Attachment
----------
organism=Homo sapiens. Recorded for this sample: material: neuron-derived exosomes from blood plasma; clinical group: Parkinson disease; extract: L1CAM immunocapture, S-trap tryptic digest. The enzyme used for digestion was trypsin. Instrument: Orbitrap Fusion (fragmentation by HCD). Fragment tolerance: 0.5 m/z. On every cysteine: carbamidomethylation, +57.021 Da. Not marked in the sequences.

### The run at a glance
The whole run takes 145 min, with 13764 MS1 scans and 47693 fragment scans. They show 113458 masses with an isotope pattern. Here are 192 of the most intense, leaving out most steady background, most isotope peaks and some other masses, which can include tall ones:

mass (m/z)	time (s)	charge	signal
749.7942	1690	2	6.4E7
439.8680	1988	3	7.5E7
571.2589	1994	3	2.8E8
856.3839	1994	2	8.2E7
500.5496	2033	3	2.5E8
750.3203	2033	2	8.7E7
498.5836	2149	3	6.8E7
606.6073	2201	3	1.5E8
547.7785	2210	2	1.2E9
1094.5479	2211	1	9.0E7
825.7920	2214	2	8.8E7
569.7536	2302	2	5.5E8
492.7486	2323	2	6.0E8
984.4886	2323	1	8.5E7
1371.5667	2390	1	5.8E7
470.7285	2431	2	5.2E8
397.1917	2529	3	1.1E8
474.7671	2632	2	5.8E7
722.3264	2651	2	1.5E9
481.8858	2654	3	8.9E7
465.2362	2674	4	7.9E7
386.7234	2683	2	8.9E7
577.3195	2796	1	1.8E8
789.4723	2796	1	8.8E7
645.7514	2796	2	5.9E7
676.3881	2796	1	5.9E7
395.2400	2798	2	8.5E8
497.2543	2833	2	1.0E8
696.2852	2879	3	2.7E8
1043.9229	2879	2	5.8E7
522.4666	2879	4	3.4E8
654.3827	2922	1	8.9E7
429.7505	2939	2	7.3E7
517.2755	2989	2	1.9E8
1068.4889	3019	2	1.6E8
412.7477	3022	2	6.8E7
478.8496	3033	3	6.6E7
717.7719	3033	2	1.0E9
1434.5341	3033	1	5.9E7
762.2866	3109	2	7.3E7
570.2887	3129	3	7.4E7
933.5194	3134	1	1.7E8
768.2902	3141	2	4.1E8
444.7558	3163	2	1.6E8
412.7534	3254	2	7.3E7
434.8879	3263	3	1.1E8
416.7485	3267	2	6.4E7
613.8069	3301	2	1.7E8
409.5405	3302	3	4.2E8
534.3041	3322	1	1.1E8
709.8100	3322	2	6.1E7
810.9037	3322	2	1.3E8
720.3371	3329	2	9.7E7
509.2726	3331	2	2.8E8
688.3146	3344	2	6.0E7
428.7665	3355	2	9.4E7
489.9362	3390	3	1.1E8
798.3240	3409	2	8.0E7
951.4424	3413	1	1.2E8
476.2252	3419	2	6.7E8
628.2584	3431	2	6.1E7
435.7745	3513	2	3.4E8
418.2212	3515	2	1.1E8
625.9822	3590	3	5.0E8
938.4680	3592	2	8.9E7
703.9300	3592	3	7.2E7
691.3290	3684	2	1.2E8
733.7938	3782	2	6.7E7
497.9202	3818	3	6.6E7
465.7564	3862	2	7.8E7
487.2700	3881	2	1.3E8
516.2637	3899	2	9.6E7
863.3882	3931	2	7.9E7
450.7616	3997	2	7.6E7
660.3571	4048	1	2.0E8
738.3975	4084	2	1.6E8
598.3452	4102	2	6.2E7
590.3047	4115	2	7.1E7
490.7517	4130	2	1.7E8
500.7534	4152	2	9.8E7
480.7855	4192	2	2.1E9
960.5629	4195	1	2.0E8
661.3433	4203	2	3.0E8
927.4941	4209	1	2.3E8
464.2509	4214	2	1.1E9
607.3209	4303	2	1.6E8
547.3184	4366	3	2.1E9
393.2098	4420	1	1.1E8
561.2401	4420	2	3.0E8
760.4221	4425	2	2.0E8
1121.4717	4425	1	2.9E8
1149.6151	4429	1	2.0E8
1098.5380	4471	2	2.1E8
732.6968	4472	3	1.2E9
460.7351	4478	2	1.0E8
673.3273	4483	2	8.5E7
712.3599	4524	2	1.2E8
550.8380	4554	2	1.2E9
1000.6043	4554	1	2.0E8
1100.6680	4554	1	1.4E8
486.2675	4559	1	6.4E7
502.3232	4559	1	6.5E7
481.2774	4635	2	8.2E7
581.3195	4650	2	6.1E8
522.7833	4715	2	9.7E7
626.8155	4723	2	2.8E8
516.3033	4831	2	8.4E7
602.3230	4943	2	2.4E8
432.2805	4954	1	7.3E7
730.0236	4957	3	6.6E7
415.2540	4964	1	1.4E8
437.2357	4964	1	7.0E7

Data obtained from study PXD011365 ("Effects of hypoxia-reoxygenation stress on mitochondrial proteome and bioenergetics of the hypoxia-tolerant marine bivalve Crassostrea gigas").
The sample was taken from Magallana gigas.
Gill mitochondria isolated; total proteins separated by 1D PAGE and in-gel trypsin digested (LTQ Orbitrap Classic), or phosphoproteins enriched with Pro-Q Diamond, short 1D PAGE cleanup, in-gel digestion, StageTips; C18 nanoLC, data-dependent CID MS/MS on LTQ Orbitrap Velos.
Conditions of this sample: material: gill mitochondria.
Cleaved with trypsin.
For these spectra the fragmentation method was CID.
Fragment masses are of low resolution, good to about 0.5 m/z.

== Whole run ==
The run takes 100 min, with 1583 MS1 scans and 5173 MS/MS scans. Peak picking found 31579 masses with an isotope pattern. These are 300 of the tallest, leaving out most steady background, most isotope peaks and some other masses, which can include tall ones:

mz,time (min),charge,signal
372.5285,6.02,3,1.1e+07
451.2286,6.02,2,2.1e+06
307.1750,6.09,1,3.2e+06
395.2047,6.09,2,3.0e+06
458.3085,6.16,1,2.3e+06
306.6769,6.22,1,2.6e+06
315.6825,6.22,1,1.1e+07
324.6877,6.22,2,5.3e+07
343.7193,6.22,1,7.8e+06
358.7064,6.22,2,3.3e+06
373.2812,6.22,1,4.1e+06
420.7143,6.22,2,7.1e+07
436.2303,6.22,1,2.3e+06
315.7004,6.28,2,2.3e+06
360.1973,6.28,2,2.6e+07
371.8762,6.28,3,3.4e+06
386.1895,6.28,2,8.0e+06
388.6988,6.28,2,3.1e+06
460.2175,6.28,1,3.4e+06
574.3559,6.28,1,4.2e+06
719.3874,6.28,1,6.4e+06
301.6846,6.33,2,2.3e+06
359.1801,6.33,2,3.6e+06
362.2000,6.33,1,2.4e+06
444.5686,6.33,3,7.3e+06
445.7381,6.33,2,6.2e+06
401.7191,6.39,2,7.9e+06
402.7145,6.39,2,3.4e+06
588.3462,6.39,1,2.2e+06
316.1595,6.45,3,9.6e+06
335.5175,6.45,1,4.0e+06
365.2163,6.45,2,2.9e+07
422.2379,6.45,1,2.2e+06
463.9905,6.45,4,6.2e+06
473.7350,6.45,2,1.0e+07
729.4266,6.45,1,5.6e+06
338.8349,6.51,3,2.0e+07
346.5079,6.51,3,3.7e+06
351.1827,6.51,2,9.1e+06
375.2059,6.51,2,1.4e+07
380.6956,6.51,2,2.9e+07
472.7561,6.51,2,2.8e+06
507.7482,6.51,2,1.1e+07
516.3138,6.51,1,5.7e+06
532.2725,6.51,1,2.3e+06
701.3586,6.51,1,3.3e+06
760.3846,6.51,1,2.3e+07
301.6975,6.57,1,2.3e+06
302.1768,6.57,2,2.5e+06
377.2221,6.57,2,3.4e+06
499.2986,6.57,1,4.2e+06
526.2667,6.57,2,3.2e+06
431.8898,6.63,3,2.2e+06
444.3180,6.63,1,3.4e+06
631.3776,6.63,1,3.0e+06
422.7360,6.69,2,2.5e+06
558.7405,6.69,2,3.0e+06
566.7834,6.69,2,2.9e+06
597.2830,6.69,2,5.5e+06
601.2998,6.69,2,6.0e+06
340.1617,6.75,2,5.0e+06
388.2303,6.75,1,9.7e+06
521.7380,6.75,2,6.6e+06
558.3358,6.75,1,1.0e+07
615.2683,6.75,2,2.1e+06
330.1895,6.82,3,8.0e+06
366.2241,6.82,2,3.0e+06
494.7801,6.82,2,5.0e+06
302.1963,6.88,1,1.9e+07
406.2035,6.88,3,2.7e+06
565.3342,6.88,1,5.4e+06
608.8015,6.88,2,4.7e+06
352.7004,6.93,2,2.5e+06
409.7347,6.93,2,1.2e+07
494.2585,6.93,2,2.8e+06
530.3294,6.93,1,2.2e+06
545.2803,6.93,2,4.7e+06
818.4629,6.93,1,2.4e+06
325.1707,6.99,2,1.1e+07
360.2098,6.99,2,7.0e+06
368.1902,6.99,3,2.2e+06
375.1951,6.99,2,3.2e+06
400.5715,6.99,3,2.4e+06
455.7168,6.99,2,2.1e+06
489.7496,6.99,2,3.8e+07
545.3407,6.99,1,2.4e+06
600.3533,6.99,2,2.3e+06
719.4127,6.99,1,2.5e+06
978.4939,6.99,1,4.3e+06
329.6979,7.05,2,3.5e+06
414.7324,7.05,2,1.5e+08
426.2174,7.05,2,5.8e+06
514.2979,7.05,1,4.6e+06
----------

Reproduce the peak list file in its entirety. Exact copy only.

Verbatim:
organism=Homo sapiens. Recorded for this sample: material: neuron-derived exosomes from blood plasma; clinical group: Parkinson disease; extract: L1CAM immunocapture, S-trap tryptic digest. The enzyme used for digestion was trypsin. Instrument: Orbitrap Fusion (fragmentation by HCD). Fragment tolerance: 0.5 m/z. On every cysteine: carbamidomethylation, +57.021 Da. Not marked in the sequences.

### The run at a glance
The whole run takes 145 min, with 13764 MS1 scans and 47693 fragment scans. They show 113458 masses with an isotope pattern. Here are 192 of the most intense, leaving out most steady background, most isotope peaks and some other masses, which can include tall ones:

mass (m/z)	time (s)	charge	signal
749.7942	1690	2	6.4E7
439.8680	1988	3	7.5E7
571.2589	1994	3	2.8E8
856.3839	1994	2	8.2E7
500.5496	2033	3	2.5E8
750.3203	2033	2	8.7E7
498.5836	2149	3	6.8E7
606.6073	2201	3	1.5E8
547.7785	2210	2	1.2E9
1094.5479	2211	1	9.0E7
825.7920	2214	2	8.8E7
569.7536	2302	2	5.5E8
492.7486	2323	2	6.0E8
984.4886	2323	1	8.5E7
1371.5667	2390	1	5.8E7
470.7285	2431	2	5.2E8
397.1917	2529	3	1.1E8
474.7671	2632	2	5.8E7
722.3264	2651	2	1.5E9
481.8858	2654	3	8.9E7
465.2362	2674	4	7.9E7
386.7234	2683	2	8.9E7
577.3195	2796	1	1.8E8
789.4723	2796	1	8.8E7
645.7514	2796	2	5.9E7
676.3881	2796	1	5.9E7
395.2400	2798	2	8.5E8
497.2543	2833	2	1.0E8
696.2852	2879	3	2.7E8
1043.9229	2879	2	5.8E7
522.4666	2879	4	3.4E8
654.3827	2922	1	8.9E7
429.7505	2939	2	7.3E7
517.2755	2989	2	1.9E8
1068.4889	3019	2	1.6E8
412.7477	3022	2	6.8E7
478.8496	3033	3	6.6E7
717.7719	3033	2	1.0E9
1434.5341	3033	1	5.9E7
762.2866	3109	2	7.3E7
570.2887	3129	3	7.4E7
933.5194	3134	1	1.7E8
768.2902	3141	2	4.1E8
444.7558	3163	2	1.6E8
412.7534	3254	2	7.3E7
434.8879	3263	3	1.1E8
416.7485	3267	2	6.4E7
613.8069	3301	2	1.7E8
409.5405	3302	3	4.2E8
534.3041	3322	1	1.1E8
709.8100	3322	2	6.1E7
810.9037	3322	2	1.3E8
720.3371	3329	2	9.7E7
509.2726	3331	2	2.8E8
688.3146	3344	2	6.0E7
428.7665	3355	2	9.4E7
489.9362	3390	3	1.1E8
798.3240	3409	2	8.0E7
951.4424	3413	1	1.2E8
476.2252	3419	2	6.7E8
628.2584	3431	2	6.1E7
435.7745	3513	2	3.4E8
418.2212	3515	2	1.1E8
625.9822	3590	3	5.0E8
938.4680	3592	2	8.9E7
703.9300	3592	3	7.2E7
691.3290	3684	2	1.2E8
733.7938	3782	2	6.7E7
497.9202	3818	3	6.6E7
465.7564	3862	2	7.8E7
487.2700	3881	2	1.3E8
516.2637	3899	2	9.6E7
863.3882	3931	2	7.9E7
450.7616	3997	2	7.6E7
660.3571	4048	1	2.0E8
738.3975	4084	2	1.6E8
598.3452	4102	2	6.2E7
590.3047	4115	2	7.1E7
490.7517	4130	2	1.7E8
500.7534	4152	2	9.8E7
480.7855	4192	2	2.1E9
960.5629	4195	1	2.0E8
661.3433	4203	2	3.0E8
927.4941	4209	1	2.3E8
464.2509	4214	2	1.1E9
607.3209	4303	2	1.6E8
547.3184	4366	3	2.1E9
393.2098	4420	1	1.1E8
561.2401	4420	2	3.0E8
760.4221	4425	2	2.0E8
1121.4717	4425	1	2.9E8
1149.6151	4429	1	2.0E8
1098.5380	4471	2	2.1E8
732.6968	4472	3	1.2E9
460.7351	4478	2	1.0E8
673.3273	4483	2	8.5E7
712.3599	4524	2	1.2E8
550.8380	4554	2	1.2E9
1000.6043	4554	1	2.0E8
1100.6680	4554	1	1.4E8
486.2675	4559	1	6.4E7
502.3232	4559	1	6.5E7
481.2774	4635	2	8.2E7
581.3195	4650	2	6.1E8
522.7833	4715	2	9.7E7
626.8155	4723	2	2.8E8
516.3033	4831	2	8.4E7
602.3230	4943	2	2.4E8
432.2805	4954	1	7.3E7
730.0236	4957	3	6.6E7
415.2540	4964	1	1.4E8
437.2357	4964	1	7.0E7

Data obtained from study PXD011365 ("Effects of hypoxia-reoxygenation stress on mitochondrial proteome and bioenergetics of the hypoxia-tolerant marine bivalve Crassostrea gigas").
The sample was taken from Magallana gigas.
Gill mitochondria isolated; total proteins separated by 1D PAGE and in-gel trypsin digested (LTQ Orbitrap Classic), or phosphoproteins enriched with Pro-Q Diamond, short 1D PAGE cleanup, in-gel digestion, StageTips; C18 nanoLC, data-dependent CID MS/MS on LTQ Orbitrap Velos.
Conditions of this sample: material: gill mitochondria.
Cleaved with trypsin.
For these spectra the fragmentation method was CID.
Fragment masses are of low resolution, good to about 0.5 m/z.

== Whole run ==
The run takes 100 min, with 1583 MS1 scans and 5173 MS/MS scans. Peak picking found 31579 masses with an isotope pattern. These are 300 of the tallest, leaving out most steady background, most isotope peaks and some other masses, which can include tall ones:

mz,time (min),charge,signal
372.5285,6.02,3,1.1e+07
451.2286,6.02,2,2.1e+06
307.1750,6.09,1,3.2e+06
395.2047,6.09,2,3.0e+06
458.3085,6.16,1,2.3e+06
306.6769,6.22,1,2.6e+06
315.6825,6.22,1,1.1e+07
324.6877,6.22,2,5.3e+07
343.7193,6.22,1,7.8e+06
358.7064,6.22,2,3.3e+06
373.2812,6.22,1,4.1e+06
420.7143,6.22,2,7.1e+07
436.2303,6.22,1,2.3e+06
315.7004,6.28,2,2.3e+06
360.1973,6.28,2,2.6e+07
371.8762,6.28,3,3.4e+06
386.1895,6.28,2,8.0e+06
388.6988,6.28,2,3.1e+06
460.2175,6.28,1,3.4e+06
574.3559,6.28,1,4.2e+06
719.3874,6.28,1,6.4e+06
301.6846,6.33,2,2.3e+06
359.1801,6.33,2,3.6e+06
362.2000,6.33,1,2.4e+06
444.5686,6.33,3,7.3e+06
445.7381,6.33,2,6.2e+06
401.7191,6.39,2,7.9e+06
402.7145,6.39,2,3.4e+06
588.3462,6.39,1,2.2e+06
316.1595,6.45,3,9.6e+06
335.5175,6.45,1,4.0e+06
365.2163,6.45,2,2.9e+07
422.2379,6.45,1,2.2e+06
463.9905,6.45,4,6.2e+06
473.7350,6.45,2,1.0e+07
729.4266,6.45,1,5.6e+06
338.8349,6.51,3,2.0e+07
346.5079,6.51,3,3.7e+06
351.1827,6.51,2,9.1e+06
375.2059,6.51,2,1.4e+07
380.6956,6.51,2,2.9e+07
472.7561,6.51,2,2.8e+06
507.7482,6.51,2,1.1e+07
516.3138,6.51,1,5.7e+06
532.2725,6.51,1,2.3e+06
701.3586,6.51,1,3.3e+06
760.3846,6.51,1,2.3e+07
301.6975,6.57,1,2.3e+06
302.1768,6.57,2,2.5e+06
377.2221,6.57,2,3.4e+06
499.2986,6.57,1,4.2e+06
526.2667,6.57,2,3.2e+06
431.8898,6.63,3,2.2e+06
444.3180,6.63,1,3.4e+06
631.3776,6.63,1,3.0e+06
422.7360,6.69,2,2.5e+06
558.7405,6.69,2,3.0e+06
566.7834,6.69,2,2.9e+06
597.2830,6.69,2,5.5e+06
601.2998,6.69,2,6.0e+06
340.1617,6.75,2,5.0e+06
388.2303,6.75,1,9.7e+06
521.7380,6.75,2,6.6e+06
558.3358,6.75,1,1.0e+07
615.2683,6.75,2,2.1e+06
330.1895,6.82,3,8.0e+06
366.2241,6.82,2,3.0e+06
494.7801,6.82,2,5.0e+06
302.1963,6.88,1,1.9e+07
406.2035,6.88,3,2.7e+06
565.3342,6.88,1,5.4e+06
608.8015,6.88,2,4.7e+06
352.7004,6.93,2,2.5e+06
409.7347,6.93,2,1.2e+07
494.2585,6.93,2,2.8e+06
530.3294,6.93,1,2.2e+06
545.2803,6.93,2,4.7e+06
818.4629,6.93,1,2.4e+06
325.1707,6.99,2,1.1e+07
360.2098,6.99,2,7.0e+06
368.1902,6.99,3,2.2e+06
375.1951,6.99,2,3.2e+06
400.5715,6.99,3,2.4e+06
455.7168,6.99,2,2.1e+06
489.7496,6.99,2,3.8e+07
545.3407,6.99,1,2.4e+06
600.3533,6.99,2,2.3e+06
719.4127,6.99,1,2.5e+06
978.4939,6.99,1,4.3e+06
329.6979,7.05,2,3.5e+06
414.7324,7.05,2,1.5e+08
426.2174,7.05,2,5.8e+06
514.2979,7.05,1,4.6e+06